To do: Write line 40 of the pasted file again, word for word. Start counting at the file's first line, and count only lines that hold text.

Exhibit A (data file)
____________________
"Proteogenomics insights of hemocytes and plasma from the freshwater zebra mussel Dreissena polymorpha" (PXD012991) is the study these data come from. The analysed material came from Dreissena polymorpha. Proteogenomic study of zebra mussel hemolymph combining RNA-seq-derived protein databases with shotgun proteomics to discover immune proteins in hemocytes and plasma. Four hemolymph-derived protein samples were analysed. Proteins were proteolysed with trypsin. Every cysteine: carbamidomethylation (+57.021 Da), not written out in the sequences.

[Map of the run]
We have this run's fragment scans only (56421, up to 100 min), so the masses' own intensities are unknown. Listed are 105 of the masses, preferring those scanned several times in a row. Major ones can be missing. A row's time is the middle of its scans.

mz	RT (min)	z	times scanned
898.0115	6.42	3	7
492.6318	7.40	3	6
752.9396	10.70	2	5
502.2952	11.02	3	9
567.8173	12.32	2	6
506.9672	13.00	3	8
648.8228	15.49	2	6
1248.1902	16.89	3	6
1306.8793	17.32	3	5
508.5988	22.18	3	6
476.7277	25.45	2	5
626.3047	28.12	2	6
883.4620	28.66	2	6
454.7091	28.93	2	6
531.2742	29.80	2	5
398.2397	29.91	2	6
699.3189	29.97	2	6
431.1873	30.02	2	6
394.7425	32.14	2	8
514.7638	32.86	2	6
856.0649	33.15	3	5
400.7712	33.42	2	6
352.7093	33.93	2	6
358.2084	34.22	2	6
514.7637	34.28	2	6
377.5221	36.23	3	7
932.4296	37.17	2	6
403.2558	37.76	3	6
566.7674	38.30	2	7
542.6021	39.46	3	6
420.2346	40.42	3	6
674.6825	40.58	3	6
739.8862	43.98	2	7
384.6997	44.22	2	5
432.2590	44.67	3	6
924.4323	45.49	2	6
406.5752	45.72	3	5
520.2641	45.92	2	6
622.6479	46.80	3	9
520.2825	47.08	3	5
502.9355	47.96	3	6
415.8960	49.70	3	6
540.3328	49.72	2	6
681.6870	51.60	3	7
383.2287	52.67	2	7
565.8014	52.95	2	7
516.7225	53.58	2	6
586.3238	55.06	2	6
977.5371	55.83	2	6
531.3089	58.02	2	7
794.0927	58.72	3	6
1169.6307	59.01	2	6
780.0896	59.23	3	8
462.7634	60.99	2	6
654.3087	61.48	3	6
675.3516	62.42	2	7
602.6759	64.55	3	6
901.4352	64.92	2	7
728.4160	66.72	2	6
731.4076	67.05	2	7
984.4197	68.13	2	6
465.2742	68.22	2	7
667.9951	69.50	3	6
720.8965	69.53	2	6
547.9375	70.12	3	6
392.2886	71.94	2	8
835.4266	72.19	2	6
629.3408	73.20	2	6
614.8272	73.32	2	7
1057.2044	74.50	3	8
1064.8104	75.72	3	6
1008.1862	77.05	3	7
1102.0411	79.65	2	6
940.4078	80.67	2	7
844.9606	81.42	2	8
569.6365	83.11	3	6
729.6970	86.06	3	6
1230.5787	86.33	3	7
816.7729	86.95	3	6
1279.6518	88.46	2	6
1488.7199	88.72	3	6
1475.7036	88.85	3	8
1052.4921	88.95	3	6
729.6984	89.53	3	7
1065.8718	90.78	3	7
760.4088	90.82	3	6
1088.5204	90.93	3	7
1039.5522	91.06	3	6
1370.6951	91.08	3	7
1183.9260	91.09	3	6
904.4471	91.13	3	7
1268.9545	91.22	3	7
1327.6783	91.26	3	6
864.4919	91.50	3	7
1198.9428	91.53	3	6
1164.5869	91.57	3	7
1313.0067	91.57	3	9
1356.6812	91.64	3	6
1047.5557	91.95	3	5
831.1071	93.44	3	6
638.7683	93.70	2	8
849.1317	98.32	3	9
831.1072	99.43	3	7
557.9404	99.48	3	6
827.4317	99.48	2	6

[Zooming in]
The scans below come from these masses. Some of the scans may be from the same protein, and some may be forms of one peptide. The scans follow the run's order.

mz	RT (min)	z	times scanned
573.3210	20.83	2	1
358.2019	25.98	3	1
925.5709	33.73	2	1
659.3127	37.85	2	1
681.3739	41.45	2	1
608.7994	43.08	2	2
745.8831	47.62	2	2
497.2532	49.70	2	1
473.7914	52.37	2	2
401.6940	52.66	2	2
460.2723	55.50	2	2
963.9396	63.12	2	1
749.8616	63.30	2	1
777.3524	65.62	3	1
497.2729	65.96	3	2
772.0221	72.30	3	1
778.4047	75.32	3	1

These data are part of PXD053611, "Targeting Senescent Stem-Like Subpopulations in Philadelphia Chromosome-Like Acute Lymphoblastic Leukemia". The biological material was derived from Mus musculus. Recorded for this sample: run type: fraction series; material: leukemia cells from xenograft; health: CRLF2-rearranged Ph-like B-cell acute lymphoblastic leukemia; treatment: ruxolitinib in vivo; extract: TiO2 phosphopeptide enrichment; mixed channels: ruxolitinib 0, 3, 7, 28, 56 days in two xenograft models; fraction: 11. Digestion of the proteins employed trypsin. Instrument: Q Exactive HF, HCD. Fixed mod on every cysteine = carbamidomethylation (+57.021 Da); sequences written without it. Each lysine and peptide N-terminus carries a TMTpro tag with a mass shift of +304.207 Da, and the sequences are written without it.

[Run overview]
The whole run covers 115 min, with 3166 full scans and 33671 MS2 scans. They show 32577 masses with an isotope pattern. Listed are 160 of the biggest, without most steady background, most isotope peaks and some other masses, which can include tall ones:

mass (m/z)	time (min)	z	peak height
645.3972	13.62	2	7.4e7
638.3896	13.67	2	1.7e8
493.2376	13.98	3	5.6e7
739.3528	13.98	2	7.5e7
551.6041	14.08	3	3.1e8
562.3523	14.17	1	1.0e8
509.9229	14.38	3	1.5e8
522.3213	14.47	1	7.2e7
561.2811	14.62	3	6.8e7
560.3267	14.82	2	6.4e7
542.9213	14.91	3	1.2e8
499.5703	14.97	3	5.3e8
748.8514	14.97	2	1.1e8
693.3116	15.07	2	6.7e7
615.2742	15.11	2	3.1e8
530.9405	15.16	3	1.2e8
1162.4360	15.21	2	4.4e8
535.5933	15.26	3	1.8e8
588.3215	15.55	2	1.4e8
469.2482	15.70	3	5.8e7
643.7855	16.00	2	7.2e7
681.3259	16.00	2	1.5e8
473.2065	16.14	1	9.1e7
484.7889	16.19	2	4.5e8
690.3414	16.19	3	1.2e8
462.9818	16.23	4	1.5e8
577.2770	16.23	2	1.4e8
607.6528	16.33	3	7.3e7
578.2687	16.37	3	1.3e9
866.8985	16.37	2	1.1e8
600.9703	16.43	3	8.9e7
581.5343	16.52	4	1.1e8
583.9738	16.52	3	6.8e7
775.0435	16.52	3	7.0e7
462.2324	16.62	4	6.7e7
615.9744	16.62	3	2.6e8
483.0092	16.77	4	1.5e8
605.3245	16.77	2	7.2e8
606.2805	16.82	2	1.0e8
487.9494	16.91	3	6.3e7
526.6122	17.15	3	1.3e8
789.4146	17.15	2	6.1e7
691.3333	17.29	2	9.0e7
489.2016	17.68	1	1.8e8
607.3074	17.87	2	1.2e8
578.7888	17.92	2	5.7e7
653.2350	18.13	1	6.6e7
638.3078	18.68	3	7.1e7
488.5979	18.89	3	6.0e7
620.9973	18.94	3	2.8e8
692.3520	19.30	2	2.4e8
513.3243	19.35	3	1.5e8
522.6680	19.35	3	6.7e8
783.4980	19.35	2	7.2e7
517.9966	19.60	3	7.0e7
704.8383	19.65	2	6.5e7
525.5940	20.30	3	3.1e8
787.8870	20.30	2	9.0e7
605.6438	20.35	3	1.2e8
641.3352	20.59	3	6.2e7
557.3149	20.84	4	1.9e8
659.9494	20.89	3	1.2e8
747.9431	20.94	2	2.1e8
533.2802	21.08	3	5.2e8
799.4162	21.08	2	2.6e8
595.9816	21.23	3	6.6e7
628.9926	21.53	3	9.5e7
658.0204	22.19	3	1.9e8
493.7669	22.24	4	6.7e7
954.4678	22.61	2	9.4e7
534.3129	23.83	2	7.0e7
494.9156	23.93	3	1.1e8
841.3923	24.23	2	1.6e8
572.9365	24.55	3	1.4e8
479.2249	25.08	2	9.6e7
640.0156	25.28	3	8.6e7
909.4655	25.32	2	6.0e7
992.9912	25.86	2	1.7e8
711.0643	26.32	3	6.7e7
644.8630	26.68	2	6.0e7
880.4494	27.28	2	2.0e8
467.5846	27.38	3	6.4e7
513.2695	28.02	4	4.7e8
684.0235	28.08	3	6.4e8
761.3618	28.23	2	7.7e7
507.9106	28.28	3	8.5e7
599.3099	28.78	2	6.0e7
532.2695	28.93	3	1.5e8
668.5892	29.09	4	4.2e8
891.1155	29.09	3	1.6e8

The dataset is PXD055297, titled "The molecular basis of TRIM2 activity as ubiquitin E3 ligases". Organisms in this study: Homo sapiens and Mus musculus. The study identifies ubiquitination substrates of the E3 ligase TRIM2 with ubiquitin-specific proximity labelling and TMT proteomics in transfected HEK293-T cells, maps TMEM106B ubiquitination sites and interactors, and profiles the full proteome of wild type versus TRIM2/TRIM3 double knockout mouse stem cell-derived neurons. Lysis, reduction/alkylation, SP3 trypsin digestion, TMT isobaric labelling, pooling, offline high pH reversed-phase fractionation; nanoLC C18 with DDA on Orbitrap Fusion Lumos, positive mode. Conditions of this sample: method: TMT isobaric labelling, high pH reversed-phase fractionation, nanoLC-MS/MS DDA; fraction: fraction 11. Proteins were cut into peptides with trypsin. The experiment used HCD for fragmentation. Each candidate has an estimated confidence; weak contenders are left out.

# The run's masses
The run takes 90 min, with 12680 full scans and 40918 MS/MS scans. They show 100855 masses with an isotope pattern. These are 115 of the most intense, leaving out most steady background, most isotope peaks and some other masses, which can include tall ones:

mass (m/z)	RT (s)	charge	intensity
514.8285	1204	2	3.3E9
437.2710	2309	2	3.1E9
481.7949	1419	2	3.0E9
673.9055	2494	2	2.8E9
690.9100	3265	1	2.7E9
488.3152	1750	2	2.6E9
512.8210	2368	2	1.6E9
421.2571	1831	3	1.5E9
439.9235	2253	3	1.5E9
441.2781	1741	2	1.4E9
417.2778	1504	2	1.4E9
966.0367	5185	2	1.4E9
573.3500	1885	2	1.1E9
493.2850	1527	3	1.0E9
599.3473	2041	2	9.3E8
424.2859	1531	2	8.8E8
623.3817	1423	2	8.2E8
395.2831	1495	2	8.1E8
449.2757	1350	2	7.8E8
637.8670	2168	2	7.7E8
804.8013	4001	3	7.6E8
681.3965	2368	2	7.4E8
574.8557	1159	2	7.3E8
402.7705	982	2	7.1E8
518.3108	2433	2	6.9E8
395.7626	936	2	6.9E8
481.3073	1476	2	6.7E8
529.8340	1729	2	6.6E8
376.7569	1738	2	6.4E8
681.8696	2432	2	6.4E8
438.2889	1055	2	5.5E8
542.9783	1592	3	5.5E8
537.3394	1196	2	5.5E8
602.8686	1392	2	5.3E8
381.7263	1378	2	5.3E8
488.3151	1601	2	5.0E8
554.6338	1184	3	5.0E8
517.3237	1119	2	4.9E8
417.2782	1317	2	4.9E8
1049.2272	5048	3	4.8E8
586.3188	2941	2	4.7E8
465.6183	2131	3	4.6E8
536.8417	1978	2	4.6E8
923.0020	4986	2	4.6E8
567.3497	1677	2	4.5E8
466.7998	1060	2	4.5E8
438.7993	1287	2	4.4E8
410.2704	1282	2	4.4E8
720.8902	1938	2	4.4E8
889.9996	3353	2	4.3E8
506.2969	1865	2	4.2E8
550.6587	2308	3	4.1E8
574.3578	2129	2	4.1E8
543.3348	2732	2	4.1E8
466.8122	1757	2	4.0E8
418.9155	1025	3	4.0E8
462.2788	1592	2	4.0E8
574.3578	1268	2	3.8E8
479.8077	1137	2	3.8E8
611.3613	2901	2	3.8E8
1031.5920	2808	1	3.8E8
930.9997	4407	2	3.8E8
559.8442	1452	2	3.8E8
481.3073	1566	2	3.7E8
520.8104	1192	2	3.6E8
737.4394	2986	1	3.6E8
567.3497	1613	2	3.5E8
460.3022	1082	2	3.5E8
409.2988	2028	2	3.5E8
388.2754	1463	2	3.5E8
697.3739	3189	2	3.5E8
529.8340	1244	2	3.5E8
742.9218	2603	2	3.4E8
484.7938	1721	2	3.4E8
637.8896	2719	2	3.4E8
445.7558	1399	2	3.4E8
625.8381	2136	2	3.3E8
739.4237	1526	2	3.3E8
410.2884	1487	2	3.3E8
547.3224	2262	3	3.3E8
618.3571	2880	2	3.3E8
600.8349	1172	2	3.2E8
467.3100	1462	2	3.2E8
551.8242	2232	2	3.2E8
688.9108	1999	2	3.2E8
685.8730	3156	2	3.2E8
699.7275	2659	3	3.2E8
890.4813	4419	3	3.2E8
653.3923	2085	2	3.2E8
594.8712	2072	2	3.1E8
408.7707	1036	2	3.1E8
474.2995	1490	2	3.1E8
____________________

924.4323	45.49	2	6